Part Of The Conversation

Something was bothering me yesterday as I trolled Metacritic for PSP game scores, trying to refresh my memory on what's actually worth buying for the system. I have the infinite wisdom of the GWJ community to draw from, but even our collective memory may fail under the strain of nearly two years worth of games. With this is mind, the oft derided aggregate sites we disdain for reducing the quality of a game to a mere number serves a valuable function. If I want to know if Metal Gear Solid Portable Ops is good, I can punch it in and see that most reviewers seem to like it. No spoilers, no outright bias or flaming, just a raw number denoting quality so I can feel safe making the order.

What bothered me was that these scores were missing something. Our input. Not one aggregate site includes the Gamers With Jobs perspective on games because we don't score them. I'm starting to wonder if we should.

We dislike the common review structure so much we call our articles "Perspectives" so that we can do our own thing. While it suits our own purposes, I wonder if we're doing a disservice to the wider audience who may benefit from our perspective but will never be exposed to it because we're unwilling to play ball.

Putting aside the old debate of assigning a number to an experience, there are some broader issues at play that concern me as someone running an independent gaming site. For starters, a number would mean we appear on aggregate sites next to Gamespot, IGN, 1Up and the dozens of others sites that score their games. People who look up a title might see "Gamers With Jobs" and read something they would never have been exposed to otherwise. While we primarily write for out own amusement and our community, I like to think that the internet at large could use more of what we're cooking here.

The second thing that springs to mind is access to games before release. Like it or not, calling your articles "Perspectives" and refusing to assign a score is a total turn-off for a lot of PR people when they're deciding who should get early review code. If you're not going to contribute to the Metacritic pool -- which can determine whether or not they get paid a bonus -- they may be less inclined to offer you coverage opportunities. There are hundreds of gaming sites out there and early code (or even final boxed software) is often limited. It's a tough gig wading through the countless fan sites vying for your attention. On the surface, we're a pretty enigmatic site to understand already.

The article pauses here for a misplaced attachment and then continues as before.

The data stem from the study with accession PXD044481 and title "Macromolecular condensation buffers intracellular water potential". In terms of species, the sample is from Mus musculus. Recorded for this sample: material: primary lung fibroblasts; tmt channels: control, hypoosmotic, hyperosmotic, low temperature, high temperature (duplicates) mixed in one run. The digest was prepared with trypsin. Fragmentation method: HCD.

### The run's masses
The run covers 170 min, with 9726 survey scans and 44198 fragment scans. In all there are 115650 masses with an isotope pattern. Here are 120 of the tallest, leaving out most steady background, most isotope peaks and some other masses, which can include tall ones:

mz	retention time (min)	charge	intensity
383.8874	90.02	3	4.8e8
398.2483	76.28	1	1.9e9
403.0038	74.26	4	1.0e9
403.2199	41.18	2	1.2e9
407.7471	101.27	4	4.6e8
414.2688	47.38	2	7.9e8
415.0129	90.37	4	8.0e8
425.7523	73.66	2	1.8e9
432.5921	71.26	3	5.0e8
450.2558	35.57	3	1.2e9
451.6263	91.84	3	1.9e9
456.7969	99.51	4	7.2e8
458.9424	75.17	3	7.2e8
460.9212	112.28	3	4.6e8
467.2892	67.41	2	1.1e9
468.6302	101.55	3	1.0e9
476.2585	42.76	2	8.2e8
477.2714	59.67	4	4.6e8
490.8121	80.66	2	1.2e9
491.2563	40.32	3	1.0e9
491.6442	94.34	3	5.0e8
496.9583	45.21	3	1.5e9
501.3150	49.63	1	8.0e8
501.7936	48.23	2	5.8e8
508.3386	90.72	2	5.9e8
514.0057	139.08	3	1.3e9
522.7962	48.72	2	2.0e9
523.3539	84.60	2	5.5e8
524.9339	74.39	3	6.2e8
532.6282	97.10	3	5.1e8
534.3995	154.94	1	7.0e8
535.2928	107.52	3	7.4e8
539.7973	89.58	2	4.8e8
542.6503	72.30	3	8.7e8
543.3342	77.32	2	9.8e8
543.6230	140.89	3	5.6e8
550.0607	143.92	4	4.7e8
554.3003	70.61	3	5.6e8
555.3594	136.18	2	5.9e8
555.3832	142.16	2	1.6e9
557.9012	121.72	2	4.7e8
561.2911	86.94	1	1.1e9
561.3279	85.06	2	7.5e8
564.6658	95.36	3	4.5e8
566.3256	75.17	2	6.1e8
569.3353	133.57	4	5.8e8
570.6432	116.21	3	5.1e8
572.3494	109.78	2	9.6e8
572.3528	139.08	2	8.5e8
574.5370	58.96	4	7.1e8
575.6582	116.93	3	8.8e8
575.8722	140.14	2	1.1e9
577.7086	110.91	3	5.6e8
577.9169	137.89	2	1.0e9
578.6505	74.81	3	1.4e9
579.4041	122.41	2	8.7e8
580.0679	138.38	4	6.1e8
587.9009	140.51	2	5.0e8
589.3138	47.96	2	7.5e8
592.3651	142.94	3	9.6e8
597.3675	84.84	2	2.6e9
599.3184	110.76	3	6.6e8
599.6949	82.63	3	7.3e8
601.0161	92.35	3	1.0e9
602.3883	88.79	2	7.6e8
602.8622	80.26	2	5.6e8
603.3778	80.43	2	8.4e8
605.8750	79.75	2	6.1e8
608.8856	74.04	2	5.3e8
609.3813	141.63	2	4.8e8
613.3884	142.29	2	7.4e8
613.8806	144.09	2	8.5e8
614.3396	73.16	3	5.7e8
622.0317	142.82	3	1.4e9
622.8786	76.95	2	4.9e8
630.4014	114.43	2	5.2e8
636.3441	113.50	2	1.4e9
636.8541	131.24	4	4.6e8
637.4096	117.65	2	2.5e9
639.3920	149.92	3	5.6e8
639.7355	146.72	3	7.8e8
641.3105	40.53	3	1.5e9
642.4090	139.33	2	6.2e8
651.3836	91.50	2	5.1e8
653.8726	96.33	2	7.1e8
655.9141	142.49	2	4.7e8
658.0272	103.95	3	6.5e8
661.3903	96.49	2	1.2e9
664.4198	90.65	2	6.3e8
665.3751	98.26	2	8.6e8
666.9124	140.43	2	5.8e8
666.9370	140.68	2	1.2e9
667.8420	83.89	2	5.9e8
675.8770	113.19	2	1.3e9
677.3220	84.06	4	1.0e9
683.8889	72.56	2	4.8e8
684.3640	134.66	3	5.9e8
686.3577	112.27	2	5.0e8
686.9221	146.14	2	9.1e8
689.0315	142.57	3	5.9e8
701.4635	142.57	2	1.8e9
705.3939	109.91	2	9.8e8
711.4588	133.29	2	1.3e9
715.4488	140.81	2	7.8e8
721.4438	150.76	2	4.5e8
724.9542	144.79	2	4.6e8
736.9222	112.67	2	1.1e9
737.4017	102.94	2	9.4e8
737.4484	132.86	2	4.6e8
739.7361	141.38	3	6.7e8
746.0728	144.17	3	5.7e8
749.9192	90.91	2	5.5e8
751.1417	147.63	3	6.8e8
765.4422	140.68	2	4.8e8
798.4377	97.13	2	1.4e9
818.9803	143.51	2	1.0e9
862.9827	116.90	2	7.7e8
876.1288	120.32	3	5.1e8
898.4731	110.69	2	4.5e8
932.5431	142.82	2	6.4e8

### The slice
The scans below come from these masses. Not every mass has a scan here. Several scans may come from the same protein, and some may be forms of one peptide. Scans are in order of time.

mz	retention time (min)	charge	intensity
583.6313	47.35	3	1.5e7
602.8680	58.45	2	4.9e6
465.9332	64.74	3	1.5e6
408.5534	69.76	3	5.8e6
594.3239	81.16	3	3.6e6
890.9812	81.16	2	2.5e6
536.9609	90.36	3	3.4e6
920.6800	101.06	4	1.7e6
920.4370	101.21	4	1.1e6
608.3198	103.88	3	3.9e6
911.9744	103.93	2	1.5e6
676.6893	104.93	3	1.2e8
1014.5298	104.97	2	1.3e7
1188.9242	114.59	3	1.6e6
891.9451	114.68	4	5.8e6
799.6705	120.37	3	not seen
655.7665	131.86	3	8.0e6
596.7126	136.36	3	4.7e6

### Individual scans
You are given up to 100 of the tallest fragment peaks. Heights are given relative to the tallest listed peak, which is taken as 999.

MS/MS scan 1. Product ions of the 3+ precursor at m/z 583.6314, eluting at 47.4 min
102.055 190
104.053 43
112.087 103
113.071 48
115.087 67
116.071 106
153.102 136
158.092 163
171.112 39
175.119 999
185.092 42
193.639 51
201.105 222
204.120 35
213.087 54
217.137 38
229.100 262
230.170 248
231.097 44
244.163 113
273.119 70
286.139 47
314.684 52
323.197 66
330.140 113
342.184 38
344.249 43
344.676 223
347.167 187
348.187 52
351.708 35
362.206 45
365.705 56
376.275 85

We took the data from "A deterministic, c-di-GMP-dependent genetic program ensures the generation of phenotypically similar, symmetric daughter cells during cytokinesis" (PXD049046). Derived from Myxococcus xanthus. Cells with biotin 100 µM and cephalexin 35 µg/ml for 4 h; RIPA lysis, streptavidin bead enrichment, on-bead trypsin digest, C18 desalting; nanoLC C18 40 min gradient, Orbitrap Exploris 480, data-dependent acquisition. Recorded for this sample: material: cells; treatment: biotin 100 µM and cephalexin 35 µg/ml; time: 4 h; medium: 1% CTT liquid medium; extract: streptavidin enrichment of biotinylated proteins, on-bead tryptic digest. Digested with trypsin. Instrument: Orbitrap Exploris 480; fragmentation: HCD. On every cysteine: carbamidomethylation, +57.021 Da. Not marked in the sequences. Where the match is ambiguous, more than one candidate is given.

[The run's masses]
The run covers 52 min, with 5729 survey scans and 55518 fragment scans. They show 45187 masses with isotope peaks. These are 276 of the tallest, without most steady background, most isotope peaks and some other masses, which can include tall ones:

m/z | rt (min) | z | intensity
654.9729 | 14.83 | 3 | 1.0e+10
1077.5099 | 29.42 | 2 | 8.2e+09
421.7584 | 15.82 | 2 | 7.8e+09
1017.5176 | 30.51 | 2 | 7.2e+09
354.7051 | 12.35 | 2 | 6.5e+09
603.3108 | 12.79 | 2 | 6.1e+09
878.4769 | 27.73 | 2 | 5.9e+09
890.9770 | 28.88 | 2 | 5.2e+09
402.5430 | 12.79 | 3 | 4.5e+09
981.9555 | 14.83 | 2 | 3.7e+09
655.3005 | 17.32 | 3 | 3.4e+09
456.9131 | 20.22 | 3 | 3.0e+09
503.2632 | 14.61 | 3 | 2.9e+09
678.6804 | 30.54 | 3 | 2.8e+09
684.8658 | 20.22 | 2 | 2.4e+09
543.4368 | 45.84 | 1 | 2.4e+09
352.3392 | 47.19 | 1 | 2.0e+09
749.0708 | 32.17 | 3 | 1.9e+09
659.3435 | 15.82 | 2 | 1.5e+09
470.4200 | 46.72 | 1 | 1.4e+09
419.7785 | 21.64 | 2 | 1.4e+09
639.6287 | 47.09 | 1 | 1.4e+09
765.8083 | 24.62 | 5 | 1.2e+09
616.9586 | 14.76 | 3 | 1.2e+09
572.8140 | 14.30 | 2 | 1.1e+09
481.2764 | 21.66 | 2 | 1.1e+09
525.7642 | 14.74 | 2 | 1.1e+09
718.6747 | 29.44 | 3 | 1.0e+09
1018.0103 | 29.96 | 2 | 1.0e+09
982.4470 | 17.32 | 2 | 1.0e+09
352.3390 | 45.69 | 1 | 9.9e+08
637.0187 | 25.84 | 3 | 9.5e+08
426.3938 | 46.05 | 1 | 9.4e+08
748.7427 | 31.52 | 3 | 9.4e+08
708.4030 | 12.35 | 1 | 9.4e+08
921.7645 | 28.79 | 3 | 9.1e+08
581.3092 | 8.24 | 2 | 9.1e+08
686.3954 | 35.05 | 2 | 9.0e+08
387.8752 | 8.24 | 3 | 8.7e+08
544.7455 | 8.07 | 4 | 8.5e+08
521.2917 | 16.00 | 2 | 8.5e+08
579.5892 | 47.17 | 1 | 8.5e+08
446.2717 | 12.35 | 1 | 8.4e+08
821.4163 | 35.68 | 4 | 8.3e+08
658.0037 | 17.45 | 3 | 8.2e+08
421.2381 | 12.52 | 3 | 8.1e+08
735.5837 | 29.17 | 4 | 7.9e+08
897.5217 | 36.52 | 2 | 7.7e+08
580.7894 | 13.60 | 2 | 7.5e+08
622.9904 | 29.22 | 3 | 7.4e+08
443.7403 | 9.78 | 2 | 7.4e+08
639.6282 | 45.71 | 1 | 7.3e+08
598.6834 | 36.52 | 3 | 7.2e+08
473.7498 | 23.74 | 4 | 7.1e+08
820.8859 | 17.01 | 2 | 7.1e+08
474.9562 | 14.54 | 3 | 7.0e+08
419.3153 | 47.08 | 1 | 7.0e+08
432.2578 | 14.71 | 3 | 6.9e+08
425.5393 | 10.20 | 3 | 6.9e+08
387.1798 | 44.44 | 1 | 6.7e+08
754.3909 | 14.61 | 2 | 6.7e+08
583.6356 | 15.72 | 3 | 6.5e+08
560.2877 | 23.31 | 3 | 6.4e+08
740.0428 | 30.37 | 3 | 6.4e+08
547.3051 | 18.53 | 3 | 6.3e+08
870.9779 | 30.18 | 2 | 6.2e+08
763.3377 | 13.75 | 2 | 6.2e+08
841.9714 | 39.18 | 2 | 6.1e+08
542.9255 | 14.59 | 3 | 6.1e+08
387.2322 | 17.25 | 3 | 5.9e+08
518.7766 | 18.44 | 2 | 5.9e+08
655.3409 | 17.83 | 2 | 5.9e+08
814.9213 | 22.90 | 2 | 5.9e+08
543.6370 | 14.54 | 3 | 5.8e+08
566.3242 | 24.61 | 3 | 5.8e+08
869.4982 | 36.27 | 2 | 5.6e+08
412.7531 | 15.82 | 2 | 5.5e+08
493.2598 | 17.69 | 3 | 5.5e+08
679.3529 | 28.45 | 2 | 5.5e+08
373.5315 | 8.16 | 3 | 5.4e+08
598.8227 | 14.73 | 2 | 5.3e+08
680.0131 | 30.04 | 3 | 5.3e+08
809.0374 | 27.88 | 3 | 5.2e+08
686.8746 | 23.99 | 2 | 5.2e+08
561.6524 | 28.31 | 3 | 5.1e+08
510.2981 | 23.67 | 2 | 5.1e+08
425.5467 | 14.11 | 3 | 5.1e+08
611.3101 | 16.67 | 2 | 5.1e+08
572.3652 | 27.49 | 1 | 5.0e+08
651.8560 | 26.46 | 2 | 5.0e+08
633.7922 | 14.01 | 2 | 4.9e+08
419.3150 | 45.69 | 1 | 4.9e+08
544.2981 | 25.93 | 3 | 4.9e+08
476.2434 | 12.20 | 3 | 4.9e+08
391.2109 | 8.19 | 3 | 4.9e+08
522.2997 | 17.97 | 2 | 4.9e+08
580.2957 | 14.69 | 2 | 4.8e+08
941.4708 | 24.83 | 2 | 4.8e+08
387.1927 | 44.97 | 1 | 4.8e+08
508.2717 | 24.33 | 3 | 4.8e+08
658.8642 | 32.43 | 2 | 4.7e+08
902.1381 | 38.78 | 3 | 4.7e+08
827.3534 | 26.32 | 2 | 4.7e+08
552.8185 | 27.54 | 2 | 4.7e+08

We also have our writers to think of. As a creative cat herder, I'm more likely to get a review from writers if I can spare them the expense of buying the game themselves. We're blessed with all the great content we get from such talented people, but as paid opportunities come up and personal lives get busy or financially shaky, every little bit can help.

Is getting a Gamers With Jobs review on the podcast or the front page before the release date of a game something readers want, even if it means making our review content a little more in line with what most sites are doing? I don't think assigning a point value to a game suddenly means the content of the articles has to change, but the fear of people skipping to the end of a review is a real one. No one wants their hard work reduced to a final paragraph, a number and a few screen shots.

With all this in mind, I open the floor to you, dear reader. Would we be selling our souls by scoring games? Is there some rating system that both satisfies the intellectual and the more mainstream reader? Maybe we need our own internal aggregate with a final score that reflects the views of many on this site. Help me out!

Comments

Certis wrote:

Woah there, so it's a completely meaningless number if one person does it, but it's pretty cool if everyone can throw their own number into the pot? It's either meaningless or it's not. It either makes us a pandering, mediocre site or it doesn't. You can't have it both ways.

Ok, first off, numeric reviews are not meaningful. They're not meaningful for movies, they're not meaningful for books, they're not meaningful for video games. They're like movie ratings, PG, PG-13, R... in themselves, they're useless, because there's a huge array of invisible guidelines that goes into assigning a movie one of those magic values. They're further rendered meaningless because of variation in the audience. Some people who watch movies are fit to handle a racy PG-13, but might at the same time be disturbed by a violent PG-13.

I guess what I was trying to get across is that numeric ratings are kind of the same way. A number is only meaningful in the context of the reviewer's brain. Conversely, you can read a good reviewer's prose and understand where they're coming from. You learn which parts of the game they think are well executed, which parts are sloppy, and what they expect from the game. The number by itself lacks both the context of the reviewer's attitude and the context of the reader's preferences, so it's not only meaningless, it's meaningless in multiple dimensions.

For incontrovertible proof of this, I submit most major game review site's ratings for any game released in the past 3 years. The amount of inflation in review numbers just doesn't make sense. 2006 was not the best year of all time for gamers. And 2007 hasn't been that much better (yet).

On the other hand... a group opinion is something different. If you posit that the average GWJ reader/forum contributor is a level headed all-around great person who you'd buy a beer without thinking about it, then the attitude of those people in aggregate does have meaning. Sure, even in this community, not everyone likes the same thing, but I believe the group could reach a "recommend" or "avoid" consensus. It's like those rating sites that aggregate peoples' opinions about music (Pandora) or movies (Netflix), or everything (Amazon), and "rate" unseen things based on aggregate behavior. They're not perfect by any means, but in many cases, they are quite good. Amazon makes a lot of money because of its recommendations.